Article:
By Bob Cunningham
Most everyone knows that trees clean the air by removing pollution from the atmosphere, improving air quality and human health.
Trees, however, also can help protect our planet’s precious freshwater supplies. That’s especially important to note with the observance of World Water Day on March 22.
It is a United Nations Observance held annually since 1993, focusing on the importance of freshwater. The day promotes taking action to tackle the global water crisis; this year’s theme is valuing water.
Arbor Day Foundation and partner Keystone 10 Million Trees are doing their part to value water by working together with the Chesapeake Bay Foundation. The Arbor Day Foundation enables CBF to continue the partnership into its fourth year by supporting more than 67,600 trees to be planted this spring.
Brenda Lee Sieglitz manages the Keystone 10 Million Trees Partnership with the Chesapeake Bay Foundation in Harrisburg, Pennsylvania.
“I lead 167 national, regional, state, and local agencies, as well as conservation organizations, watershed groups, conservancies, outdoors enthusiasts, businesses, and individuals with a goal to plant 10 million trees across Pennsylvania by 2025,” she said. “I do this through working with growers to increase supply of native trees, collaborate with partners and landowners to find land to plant these trees and develop innovative funding and methods for landowners to obtain native trees that will improve their land.
“All of this work is done in an effort to reduce sediment and nutrients from flowing from the Susquehanna River to the Chesapeake Bay.”
The importance of reforestation
The Keystone 10 Million Trees Partnership was launched in 2018. It is a multi-year effort designed to spark governmental action, public attention, and funding to rally efforts around Pennsylvania’s Chesapeake Clean Water Blueprint.
This collaborative effort’s ambitious goal is to add 10 million new trees by 2025 in Pennsylvania’s agricultural riparian buffers, urban and suburban landscapes, and abandoned mine lands.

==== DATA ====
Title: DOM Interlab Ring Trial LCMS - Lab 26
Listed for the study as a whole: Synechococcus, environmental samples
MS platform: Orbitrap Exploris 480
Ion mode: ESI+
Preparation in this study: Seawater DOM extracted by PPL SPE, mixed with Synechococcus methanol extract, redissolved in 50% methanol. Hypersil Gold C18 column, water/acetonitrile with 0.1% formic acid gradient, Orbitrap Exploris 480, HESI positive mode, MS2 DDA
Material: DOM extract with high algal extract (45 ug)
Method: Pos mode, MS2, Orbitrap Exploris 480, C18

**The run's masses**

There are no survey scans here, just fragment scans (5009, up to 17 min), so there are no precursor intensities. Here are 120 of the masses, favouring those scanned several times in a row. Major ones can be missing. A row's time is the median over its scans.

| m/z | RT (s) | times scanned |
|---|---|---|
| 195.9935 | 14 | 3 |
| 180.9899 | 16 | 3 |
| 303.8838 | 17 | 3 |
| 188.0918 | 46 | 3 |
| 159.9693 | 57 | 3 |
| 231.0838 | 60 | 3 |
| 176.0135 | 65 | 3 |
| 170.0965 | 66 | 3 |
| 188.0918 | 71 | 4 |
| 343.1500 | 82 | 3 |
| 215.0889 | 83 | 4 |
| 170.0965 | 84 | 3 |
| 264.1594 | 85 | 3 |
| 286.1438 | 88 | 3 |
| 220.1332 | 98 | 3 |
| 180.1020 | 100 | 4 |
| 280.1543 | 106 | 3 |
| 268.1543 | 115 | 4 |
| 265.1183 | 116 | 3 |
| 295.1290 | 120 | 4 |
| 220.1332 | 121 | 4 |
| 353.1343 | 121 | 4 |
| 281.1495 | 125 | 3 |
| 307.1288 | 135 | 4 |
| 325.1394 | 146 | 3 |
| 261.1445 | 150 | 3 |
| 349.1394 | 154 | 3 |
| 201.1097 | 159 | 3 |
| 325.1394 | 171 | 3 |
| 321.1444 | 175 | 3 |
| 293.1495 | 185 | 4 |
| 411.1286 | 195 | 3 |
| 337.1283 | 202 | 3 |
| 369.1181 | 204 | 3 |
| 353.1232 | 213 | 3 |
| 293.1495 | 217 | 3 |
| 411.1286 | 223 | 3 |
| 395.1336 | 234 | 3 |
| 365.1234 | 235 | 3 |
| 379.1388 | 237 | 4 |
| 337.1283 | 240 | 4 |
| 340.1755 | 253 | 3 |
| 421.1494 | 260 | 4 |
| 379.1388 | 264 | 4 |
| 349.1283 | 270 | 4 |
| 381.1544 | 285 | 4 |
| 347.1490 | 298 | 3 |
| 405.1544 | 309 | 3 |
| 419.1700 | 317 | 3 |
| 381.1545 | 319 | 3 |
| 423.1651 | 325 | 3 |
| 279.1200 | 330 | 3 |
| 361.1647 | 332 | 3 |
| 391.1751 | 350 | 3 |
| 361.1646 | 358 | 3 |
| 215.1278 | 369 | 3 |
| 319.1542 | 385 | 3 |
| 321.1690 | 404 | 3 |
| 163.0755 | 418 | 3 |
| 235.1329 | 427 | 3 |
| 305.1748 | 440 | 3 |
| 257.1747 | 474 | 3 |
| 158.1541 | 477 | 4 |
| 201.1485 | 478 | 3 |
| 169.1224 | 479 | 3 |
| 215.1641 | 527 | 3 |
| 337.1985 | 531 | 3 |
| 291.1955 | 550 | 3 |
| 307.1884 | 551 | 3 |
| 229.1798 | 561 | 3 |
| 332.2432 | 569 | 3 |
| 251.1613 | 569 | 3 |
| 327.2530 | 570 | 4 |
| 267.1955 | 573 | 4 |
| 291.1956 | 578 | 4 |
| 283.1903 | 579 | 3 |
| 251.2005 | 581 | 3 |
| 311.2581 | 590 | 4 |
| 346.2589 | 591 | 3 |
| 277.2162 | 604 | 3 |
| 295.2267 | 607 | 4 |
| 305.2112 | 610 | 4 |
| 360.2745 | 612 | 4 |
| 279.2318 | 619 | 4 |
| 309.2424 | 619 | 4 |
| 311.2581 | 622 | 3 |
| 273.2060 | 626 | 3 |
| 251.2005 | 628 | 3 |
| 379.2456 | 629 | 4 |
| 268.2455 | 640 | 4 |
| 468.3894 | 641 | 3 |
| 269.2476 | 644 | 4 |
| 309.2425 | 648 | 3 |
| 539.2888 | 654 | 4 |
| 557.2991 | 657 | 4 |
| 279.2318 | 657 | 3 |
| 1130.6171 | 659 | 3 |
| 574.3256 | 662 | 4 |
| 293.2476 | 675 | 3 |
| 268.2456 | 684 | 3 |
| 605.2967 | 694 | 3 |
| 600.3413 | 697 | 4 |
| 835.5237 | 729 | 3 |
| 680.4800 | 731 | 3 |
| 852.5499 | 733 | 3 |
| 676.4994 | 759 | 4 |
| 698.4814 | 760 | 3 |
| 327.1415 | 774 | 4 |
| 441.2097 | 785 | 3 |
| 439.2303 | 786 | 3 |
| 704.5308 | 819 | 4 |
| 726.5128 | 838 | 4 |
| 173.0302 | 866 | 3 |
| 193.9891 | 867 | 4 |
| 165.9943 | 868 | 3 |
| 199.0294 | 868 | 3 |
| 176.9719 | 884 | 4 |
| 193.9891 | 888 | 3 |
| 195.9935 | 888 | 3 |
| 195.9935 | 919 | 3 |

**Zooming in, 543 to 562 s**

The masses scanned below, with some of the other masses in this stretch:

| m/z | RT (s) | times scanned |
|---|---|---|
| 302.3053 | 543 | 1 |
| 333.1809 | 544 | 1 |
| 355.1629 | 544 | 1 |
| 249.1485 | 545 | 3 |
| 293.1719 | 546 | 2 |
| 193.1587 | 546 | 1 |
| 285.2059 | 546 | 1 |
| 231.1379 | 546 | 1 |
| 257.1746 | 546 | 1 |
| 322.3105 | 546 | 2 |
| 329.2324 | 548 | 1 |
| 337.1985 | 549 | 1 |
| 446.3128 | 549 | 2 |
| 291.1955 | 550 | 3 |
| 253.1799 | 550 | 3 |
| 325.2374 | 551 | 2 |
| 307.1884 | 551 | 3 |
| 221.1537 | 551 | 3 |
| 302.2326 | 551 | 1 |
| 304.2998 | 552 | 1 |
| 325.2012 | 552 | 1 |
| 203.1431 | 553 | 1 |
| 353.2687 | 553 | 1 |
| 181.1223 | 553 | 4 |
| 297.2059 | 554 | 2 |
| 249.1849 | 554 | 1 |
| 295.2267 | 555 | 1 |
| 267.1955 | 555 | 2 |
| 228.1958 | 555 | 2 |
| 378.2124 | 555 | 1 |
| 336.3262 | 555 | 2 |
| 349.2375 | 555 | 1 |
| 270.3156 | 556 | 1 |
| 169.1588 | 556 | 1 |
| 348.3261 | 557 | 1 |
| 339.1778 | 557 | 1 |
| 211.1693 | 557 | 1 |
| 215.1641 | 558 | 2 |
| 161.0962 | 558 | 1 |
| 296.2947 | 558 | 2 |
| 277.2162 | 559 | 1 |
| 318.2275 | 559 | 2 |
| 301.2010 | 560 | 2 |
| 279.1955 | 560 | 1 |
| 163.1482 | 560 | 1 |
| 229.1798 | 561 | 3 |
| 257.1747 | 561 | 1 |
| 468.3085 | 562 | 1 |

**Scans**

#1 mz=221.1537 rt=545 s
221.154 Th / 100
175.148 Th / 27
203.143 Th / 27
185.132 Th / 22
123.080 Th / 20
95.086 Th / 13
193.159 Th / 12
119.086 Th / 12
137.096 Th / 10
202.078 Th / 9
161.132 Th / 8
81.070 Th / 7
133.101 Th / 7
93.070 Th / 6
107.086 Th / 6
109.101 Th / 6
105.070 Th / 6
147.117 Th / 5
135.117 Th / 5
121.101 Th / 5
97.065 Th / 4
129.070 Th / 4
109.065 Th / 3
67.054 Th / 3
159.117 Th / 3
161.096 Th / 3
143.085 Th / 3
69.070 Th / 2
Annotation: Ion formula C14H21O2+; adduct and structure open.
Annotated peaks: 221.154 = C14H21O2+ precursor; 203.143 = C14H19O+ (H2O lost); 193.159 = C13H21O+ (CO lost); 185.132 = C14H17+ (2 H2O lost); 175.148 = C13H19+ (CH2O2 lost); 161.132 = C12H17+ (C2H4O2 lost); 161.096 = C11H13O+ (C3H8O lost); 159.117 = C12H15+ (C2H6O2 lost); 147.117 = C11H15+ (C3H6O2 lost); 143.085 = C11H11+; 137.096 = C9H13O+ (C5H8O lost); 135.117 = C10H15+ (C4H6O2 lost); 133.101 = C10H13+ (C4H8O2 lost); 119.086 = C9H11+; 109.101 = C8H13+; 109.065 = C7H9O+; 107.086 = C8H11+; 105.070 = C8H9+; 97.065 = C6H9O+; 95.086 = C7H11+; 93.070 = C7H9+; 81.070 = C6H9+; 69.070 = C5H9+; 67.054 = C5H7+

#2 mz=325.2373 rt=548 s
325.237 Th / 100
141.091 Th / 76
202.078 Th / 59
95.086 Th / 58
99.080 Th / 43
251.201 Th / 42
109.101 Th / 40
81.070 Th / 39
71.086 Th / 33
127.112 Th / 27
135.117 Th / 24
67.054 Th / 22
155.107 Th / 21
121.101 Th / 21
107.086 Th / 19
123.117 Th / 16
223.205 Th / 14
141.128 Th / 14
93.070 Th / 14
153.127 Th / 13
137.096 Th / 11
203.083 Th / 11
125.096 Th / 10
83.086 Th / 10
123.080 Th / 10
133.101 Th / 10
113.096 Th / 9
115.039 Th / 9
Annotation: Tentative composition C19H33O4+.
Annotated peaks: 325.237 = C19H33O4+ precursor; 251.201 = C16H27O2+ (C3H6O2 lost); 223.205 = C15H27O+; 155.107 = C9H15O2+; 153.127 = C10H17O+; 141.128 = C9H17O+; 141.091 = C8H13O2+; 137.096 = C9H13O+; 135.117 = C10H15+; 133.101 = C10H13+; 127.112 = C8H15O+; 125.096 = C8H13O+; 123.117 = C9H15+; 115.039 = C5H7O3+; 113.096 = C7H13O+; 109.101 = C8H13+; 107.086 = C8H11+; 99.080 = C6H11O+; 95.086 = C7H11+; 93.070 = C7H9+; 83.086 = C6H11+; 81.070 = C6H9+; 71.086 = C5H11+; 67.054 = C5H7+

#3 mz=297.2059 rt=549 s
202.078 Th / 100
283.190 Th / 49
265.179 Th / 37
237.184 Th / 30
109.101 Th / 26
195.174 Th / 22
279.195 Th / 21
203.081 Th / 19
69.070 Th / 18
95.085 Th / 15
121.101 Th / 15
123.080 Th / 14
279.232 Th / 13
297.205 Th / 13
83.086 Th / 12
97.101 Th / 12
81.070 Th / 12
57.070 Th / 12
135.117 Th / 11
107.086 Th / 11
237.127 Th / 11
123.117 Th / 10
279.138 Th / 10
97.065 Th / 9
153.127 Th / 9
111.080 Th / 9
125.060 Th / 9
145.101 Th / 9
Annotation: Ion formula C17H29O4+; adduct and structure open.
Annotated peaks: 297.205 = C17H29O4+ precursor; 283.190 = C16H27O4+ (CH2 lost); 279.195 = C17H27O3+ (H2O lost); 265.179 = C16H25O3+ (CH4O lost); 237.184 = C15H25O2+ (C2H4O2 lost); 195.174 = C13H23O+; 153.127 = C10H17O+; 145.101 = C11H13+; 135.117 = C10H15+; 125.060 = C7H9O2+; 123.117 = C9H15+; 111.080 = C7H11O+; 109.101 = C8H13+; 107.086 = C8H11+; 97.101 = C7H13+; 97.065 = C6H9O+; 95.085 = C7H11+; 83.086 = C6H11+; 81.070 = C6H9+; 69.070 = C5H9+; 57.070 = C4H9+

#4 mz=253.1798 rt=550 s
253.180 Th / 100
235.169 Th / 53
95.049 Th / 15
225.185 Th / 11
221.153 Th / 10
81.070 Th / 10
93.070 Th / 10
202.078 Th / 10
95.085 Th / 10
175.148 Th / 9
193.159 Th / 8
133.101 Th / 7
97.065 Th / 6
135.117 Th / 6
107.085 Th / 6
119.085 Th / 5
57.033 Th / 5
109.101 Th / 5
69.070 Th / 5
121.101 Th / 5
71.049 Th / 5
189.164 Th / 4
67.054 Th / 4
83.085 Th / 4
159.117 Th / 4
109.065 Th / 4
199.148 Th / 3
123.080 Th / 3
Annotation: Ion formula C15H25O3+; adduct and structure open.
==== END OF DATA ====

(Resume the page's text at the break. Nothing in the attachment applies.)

A coalition of 167 diverse organizations are committed to making the Keystone 10 Million Trees Partnership goal a reality. This growing list of partners includes a range of local, regional and national conservation groups, commonwealth and federal government organizations, nursery and tree supply businesses, and other businesses throughout Pennsylvania and the Mid-Atlantic.
As part of its Making History Campaign (MHC), CBF launched a strategic effort to expedite the reduction of nitrogen, phosphorus, and sediment pollution from Pennsylvania’s rivers and streams that feed into the Chesapeake Bay.
Through this effort, CBF is driving partnership efforts to boost the production of native trees while also aligning with partners to identify strategic planting locations.
“With a broad and targeted range of partners, we are accelerating native tree planting efforts in identified locations, raising public awareness and helping establish sustainable, science-based management of tree planting and ongoing tree care and maintenance,” Sieglitz said.
“Ultimately, adding 10 million native trees to the Pennsylvania landscape will improve the Bay’s water quality by stabilizing stream and river banks, filtering water flow from agricultural, urban, and abandoned mine land environments and boost the economy through trees’ ability to reduce public health costs, crime, and engaging local industries such as nurseries, garden centers, and like-minded industries.”
Chesapeake Bay Foundation’s mission
Founded in 1967, the CBF is the largest independent conservation organization dedicated solely to saving the Chesapeake Bay. Serving as a watchdog, the Foundation fights for effective, science-based solutions to the pollution degrading the Chesapeake Bay and its rivers and streams.
The CBF motto, “Save the Bay,” is a regional rallying cry for pollution reduction throughout the Chesapeake’s six-state, 64,000-square-mile watershed, which is home to more than 18 million people and 3,000 species of plants and animals.